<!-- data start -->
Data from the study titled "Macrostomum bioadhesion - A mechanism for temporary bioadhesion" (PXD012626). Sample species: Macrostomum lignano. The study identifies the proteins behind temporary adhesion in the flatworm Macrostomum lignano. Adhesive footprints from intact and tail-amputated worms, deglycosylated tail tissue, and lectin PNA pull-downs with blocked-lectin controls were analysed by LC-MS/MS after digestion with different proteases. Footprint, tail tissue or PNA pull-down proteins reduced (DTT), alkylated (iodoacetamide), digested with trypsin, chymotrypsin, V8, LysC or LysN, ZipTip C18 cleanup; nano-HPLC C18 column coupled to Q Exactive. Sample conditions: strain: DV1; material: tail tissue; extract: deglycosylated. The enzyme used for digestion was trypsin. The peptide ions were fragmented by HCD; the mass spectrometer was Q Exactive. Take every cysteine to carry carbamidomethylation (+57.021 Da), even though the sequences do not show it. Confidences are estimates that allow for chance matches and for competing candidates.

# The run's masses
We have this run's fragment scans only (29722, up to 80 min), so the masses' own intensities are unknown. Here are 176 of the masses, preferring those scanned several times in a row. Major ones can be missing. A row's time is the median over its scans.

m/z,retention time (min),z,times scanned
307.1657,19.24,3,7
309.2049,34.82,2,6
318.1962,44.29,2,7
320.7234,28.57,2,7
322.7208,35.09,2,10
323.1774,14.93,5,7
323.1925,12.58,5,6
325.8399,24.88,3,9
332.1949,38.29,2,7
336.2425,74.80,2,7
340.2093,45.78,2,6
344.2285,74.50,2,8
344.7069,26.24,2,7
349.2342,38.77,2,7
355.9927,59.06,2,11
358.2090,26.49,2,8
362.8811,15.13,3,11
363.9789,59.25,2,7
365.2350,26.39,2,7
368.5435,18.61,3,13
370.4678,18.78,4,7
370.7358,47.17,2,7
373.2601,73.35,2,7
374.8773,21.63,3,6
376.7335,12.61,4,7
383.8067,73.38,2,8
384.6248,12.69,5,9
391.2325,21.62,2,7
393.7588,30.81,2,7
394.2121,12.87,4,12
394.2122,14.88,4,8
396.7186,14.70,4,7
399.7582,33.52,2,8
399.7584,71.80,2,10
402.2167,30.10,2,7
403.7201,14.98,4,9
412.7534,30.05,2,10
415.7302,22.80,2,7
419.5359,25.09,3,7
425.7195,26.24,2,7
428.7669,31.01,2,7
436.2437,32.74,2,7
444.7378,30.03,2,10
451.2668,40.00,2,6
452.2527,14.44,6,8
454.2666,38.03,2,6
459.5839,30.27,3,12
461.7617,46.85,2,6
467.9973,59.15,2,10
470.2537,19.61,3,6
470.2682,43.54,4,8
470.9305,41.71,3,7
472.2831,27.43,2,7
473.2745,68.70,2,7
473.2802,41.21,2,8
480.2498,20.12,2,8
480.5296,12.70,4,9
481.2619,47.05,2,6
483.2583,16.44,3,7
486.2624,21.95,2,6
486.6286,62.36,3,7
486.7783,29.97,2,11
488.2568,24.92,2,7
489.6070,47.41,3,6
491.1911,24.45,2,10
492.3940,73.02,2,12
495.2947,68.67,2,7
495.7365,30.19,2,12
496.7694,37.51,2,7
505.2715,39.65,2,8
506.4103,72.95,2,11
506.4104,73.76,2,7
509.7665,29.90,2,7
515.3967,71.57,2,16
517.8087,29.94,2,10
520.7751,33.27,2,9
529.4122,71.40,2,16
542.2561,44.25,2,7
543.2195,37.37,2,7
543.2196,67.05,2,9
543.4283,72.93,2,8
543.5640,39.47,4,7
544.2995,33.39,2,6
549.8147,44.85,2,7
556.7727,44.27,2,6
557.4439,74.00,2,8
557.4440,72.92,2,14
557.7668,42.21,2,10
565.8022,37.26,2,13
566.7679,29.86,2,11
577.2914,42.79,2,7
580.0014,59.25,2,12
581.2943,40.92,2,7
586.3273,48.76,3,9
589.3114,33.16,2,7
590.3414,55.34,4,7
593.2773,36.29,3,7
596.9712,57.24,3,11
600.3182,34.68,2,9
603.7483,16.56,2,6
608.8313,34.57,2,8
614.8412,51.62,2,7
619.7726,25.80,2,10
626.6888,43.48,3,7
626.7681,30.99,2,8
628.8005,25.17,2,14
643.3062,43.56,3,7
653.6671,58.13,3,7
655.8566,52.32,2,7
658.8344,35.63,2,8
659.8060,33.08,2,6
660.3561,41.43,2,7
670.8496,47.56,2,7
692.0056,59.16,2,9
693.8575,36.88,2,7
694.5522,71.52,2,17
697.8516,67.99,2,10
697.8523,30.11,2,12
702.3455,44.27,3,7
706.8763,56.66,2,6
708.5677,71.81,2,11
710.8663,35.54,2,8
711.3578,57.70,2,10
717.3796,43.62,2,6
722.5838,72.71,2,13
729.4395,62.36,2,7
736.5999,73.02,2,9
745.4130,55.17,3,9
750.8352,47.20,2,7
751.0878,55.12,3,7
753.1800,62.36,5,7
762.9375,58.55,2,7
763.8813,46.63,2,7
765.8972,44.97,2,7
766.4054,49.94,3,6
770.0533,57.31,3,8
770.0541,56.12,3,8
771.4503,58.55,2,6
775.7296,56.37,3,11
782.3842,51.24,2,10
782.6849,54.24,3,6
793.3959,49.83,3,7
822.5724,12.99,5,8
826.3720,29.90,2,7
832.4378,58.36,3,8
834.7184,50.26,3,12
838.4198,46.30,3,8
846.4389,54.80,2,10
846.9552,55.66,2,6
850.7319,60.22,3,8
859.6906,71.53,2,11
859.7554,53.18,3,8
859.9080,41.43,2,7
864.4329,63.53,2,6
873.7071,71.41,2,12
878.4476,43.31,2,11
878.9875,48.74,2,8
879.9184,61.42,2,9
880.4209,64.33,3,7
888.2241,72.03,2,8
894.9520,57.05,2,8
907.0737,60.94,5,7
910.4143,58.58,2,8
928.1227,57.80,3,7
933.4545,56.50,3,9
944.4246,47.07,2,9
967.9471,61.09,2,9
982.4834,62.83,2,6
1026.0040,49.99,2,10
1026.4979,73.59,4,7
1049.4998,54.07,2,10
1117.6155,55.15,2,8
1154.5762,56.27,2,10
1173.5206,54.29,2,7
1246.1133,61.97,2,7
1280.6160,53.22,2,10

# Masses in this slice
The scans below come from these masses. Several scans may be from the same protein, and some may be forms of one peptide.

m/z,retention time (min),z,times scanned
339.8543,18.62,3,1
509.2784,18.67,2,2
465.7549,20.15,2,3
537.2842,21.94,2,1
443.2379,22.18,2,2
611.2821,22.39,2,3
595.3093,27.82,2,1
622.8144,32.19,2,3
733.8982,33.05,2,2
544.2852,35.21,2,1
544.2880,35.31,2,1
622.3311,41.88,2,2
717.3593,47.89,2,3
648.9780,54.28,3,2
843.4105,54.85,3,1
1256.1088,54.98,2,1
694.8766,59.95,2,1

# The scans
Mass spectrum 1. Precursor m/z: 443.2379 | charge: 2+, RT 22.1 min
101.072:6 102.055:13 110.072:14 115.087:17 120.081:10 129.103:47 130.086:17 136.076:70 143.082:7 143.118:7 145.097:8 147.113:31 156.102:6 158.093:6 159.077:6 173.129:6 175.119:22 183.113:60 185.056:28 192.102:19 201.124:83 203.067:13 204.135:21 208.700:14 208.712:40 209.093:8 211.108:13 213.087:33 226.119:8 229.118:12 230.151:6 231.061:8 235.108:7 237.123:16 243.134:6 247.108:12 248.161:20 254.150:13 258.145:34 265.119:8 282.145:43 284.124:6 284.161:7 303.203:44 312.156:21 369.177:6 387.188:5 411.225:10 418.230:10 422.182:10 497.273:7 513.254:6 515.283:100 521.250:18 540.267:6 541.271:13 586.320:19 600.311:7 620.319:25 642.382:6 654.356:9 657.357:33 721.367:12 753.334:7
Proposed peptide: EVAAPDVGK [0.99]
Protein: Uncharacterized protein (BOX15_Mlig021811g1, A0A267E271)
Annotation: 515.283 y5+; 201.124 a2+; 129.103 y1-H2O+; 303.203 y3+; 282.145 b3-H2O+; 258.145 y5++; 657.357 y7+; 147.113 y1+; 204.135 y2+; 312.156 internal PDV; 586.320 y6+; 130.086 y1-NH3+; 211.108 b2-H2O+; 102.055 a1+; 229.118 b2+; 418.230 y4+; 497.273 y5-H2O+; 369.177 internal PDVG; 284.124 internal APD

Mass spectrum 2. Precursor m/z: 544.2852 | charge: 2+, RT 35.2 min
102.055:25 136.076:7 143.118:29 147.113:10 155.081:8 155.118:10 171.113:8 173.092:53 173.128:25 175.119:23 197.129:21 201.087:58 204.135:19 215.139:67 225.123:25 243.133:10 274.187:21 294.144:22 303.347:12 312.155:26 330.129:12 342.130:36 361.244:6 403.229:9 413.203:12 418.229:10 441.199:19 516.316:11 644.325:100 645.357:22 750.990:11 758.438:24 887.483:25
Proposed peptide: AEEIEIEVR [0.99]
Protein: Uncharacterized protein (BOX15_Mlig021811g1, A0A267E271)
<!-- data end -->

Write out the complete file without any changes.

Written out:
Data from the study titled "Macrostomum bioadhesion - A mechanism for temporary bioadhesion" (PXD012626). Sample species: Macrostomum lignano. The study identifies the proteins behind temporary adhesion in the flatworm Macrostomum lignano. Adhesive footprints from intact and tail-amputated worms, deglycosylated tail tissue, and lectin PNA pull-downs with blocked-lectin controls were analysed by LC-MS/MS after digestion with different proteases. Footprint, tail tissue or PNA pull-down proteins reduced (DTT), alkylated (iodoacetamide), digested with trypsin, chymotrypsin, V8, LysC or LysN, ZipTip C18 cleanup; nano-HPLC C18 column coupled to Q Exactive. Sample conditions: strain: DV1; material: tail tissue; extract: deglycosylated. The enzyme used for digestion was trypsin. The peptide ions were fragmented by HCD; the mass spectrometer was Q Exactive. Take every cysteine to carry carbamidomethylation (+57.021 Da), even though the sequences do not show it. Confidences are estimates that allow for chance matches and for competing candidates.

# The run's masses
We have this run's fragment scans only (29722, up to 80 min), so the masses' own intensities are unknown. Here are 176 of the masses, preferring those scanned several times in a row. Major ones can be missing. A row's time is the median over its scans.

m/z,retention time (min),z,times scanned
307.1657,19.24,3,7
309.2049,34.82,2,6
318.1962,44.29,2,7
320.7234,28.57,2,7
322.7208,35.09,2,10
323.1774,14.93,5,7
323.1925,12.58,5,6
325.8399,24.88,3,9
332.1949,38.29,2,7
336.2425,74.80,2,7
340.2093,45.78,2,6
344.2285,74.50,2,8
344.7069,26.24,2,7
349.2342,38.77,2,7
355.9927,59.06,2,11
358.2090,26.49,2,8
362.8811,15.13,3,11
363.9789,59.25,2,7
365.2350,26.39,2,7
368.5435,18.61,3,13
370.4678,18.78,4,7
370.7358,47.17,2,7
373.2601,73.35,2,7
374.8773,21.63,3,6
376.7335,12.61,4,7
383.8067,73.38,2,8
384.6248,12.69,5,9
391.2325,21.62,2,7
393.7588,30.81,2,7
394.2121,12.87,4,12
394.2122,14.88,4,8
396.7186,14.70,4,7
399.7582,33.52,2,8
399.7584,71.80,2,10
402.2167,30.10,2,7
403.7201,14.98,4,9
412.7534,30.05,2,10
415.7302,22.80,2,7
419.5359,25.09,3,7
425.7195,26.24,2,7
428.7669,31.01,2,7
436.2437,32.74,2,7
444.7378,30.03,2,10
451.2668,40.00,2,6
452.2527,14.44,6,8
454.2666,38.03,2,6
459.5839,30.27,3,12
461.7617,46.85,2,6
467.9973,59.15,2,10
470.2537,19.61,3,6
470.2682,43.54,4,8
470.9305,41.71,3,7
472.2831,27.43,2,7
473.2745,68.70,2,7
473.2802,41.21,2,8
480.2498,20.12,2,8
480.5296,12.70,4,9
481.2619,47.05,2,6
483.2583,16.44,3,7
486.2624,21.95,2,6
486.6286,62.36,3,7
486.7783,29.97,2,11
488.2568,24.92,2,7
489.6070,47.41,3,6
491.1911,24.45,2,10
492.3940,73.02,2,12
495.2947,68.67,2,7
495.7365,30.19,2,12
496.7694,37.51,2,7
505.2715,39.65,2,8
506.4103,72.95,2,11
506.4104,73.76,2,7
509.7665,29.90,2,7
515.3967,71.57,2,16
517.8087,29.94,2,10
520.7751,33.27,2,9
529.4122,71.40,2,16
542.2561,44.25,2,7
543.2195,37.37,2,7
543.2196,67.05,2,9
543.4283,72.93,2,8
543.5640,39.47,4,7
544.2995,33.39,2,6
549.8147,44.85,2,7
556.7727,44.27,2,6
557.4439,74.00,2,8
557.4440,72.92,2,14
557.7668,42.21,2,10
565.8022,37.26,2,13
566.7679,29.86,2,11
577.2914,42.79,2,7
580.0014,59.25,2,12
581.2943,40.92,2,7
586.3273,48.76,3,9
589.3114,33.16,2,7
590.3414,55.34,4,7
593.2773,36.29,3,7
596.9712,57.24,3,11
600.3182,34.68,2,9
603.7483,16.56,2,6
608.8313,34.57,2,8
614.8412,51.62,2,7
619.7726,25.80,2,10
626.6888,43.48,3,7
626.7681,30.99,2,8
628.8005,25.17,2,14
643.3062,43.56,3,7
653.6671,58.13,3,7
655.8566,52.32,2,7
658.8344,35.63,2,8
659.8060,33.08,2,6
660.3561,41.43,2,7
670.8496,47.56,2,7
692.0056,59.16,2,9
693.8575,36.88,2,7
694.5522,71.52,2,17
697.8516,67.99,2,10
697.8523,30.11,2,12
702.3455,44.27,3,7
706.8763,56.66,2,6
708.5677,71.81,2,11
710.8663,35.54,2,8
711.3578,57.70,2,10
717.3796,43.62,2,6
722.5838,72.71,2,13
729.4395,62.36,2,7
736.5999,73.02,2,9
745.4130,55.17,3,9
750.8352,47.20,2,7
751.0878,55.12,3,7
753.1800,62.36,5,7
762.9375,58.55,2,7
763.8813,46.63,2,7
765.8972,44.97,2,7
766.4054,49.94,3,6
770.0533,57.31,3,8
770.0541,56.12,3,8
771.4503,58.55,2,6
775.7296,56.37,3,11
782.3842,51.24,2,10
782.6849,54.24,3,6
793.3959,49.83,3,7
822.5724,12.99,5,8
826.3720,29.90,2,7
832.4378,58.36,3,8
834.7184,50.26,3,12
838.4198,46.30,3,8
846.4389,54.80,2,10
846.9552,55.66,2,6
850.7319,60.22,3,8
859.6906,71.53,2,11
859.7554,53.18,3,8
859.9080,41.43,2,7
864.4329,63.53,2,6
873.7071,71.41,2,12
878.4476,43.31,2,11
878.9875,48.74,2,8
879.9184,61.42,2,9
880.4209,64.33,3,7
888.2241,72.03,2,8
894.9520,57.05,2,8
907.0737,60.94,5,7
910.4143,58.58,2,8
928.1227,57.80,3,7
933.4545,56.50,3,9
944.4246,47.07,2,9
967.9471,61.09,2,9
982.4834,62.83,2,6
1026.0040,49.99,2,10
1026.4979,73.59,4,7
1049.4998,54.07,2,10
1117.6155,55.15,2,8
1154.5762,56.27,2,10
1173.5206,54.29,2,7
1246.1133,61.97,2,7
1280.6160,53.22,2,10

# Masses in this slice
The scans below come from these masses. Several scans may be from the same protein, and some may be forms of one peptide.

m/z,retention time (min),z,times scanned
339.8543,18.62,3,1
509.2784,18.67,2,2
465.7549,20.15,2,3
537.2842,21.94,2,1
443.2379,22.18,2,2
611.2821,22.39,2,3
595.3093,27.82,2,1
622.8144,32.19,2,3
733.8982,33.05,2,2
544.2852,35.21,2,1
544.2880,35.31,2,1
622.3311,41.88,2,2
717.3593,47.89,2,3
648.9780,54.28,3,2
843.4105,54.85,3,1
1256.1088,54.98,2,1
694.8766,59.95,2,1

# The scans
Mass spectrum 1. Precursor m/z: 443.2379 | charge: 2+, RT 22.1 min
101.072:6 102.055:13 110.072:14 115.087:17 120.081:10 129.103:47 130.086:17 136.076:70 143.082:7 143.118:7 145.097:8 147.113:31 156.102:6 158.093:6 159.077:6 173.129:6 175.119:22 183.113:60 185.056:28 192.102:19 201.124:83 203.067:13 204.135:21 208.700:14 208.712:40 209.093:8 211.108:13 213.087:33 226.119:8 229.118:12 230.151:6 231.061:8 235.108:7 237.123:16 243.134:6 247.108:12 248.161:20 254.150:13 258.145:34 265.119:8 282.145:43 284.124:6 284.161:7 303.203:44 312.156:21 369.177:6 387.188:5 411.225:10 418.230:10 422.182:10 497.273:7 513.254:6 515.283:100 521.250:18 540.267:6 541.271:13 586.320:19 600.311:7 620.319:25 642.382:6 654.356:9 657.357:33 721.367:12 753.334:7
Proposed peptide: EVAAPDVGK [0.99]
Protein: Uncharacterized protein (BOX15_Mlig021811g1, A0A267E271)
Annotation: 515.283 y5+; 201.124 a2+; 129.103 y1-H2O+; 303.203 y3+; 282.145 b3-H2O+; 258.145 y5++; 657.357 y7+; 147.113 y1+; 204.135 y2+; 312.156 internal PDV; 586.320 y6+; 130.086 y1-NH3+; 211.108 b2-H2O+; 102.055 a1+; 229.118 b2+; 418.230 y4+; 497.273 y5-H2O+; 369.177 internal PDVG; 284.124 internal APD

Mass spectrum 2. Precursor m/z: 544.2852 | charge: 2+, RT 35.2 min
102.055:25 136.076:7 143.118:29 147.113:10 155.081:8 155.118:10 171.113:8 173.092:53 173.128:25 175.119:23 197.129:21 201.087:58 204.135:19 215.139:67 225.123:25 243.133:10 274.187:21 294.144:22 303.347:12 312.155:26 330.129:12 342.130:36 361.244:6 403.229:9 413.203:12 418.229:10 441.199:19 516.316:11 644.325:100 645.357:22 750.990:11 758.438:24 887.483:25
Proposed peptide: AEEIEIEVR [0.99]
Protein: Uncharacterized protein (BOX15_Mlig021811g1, A0A267E271)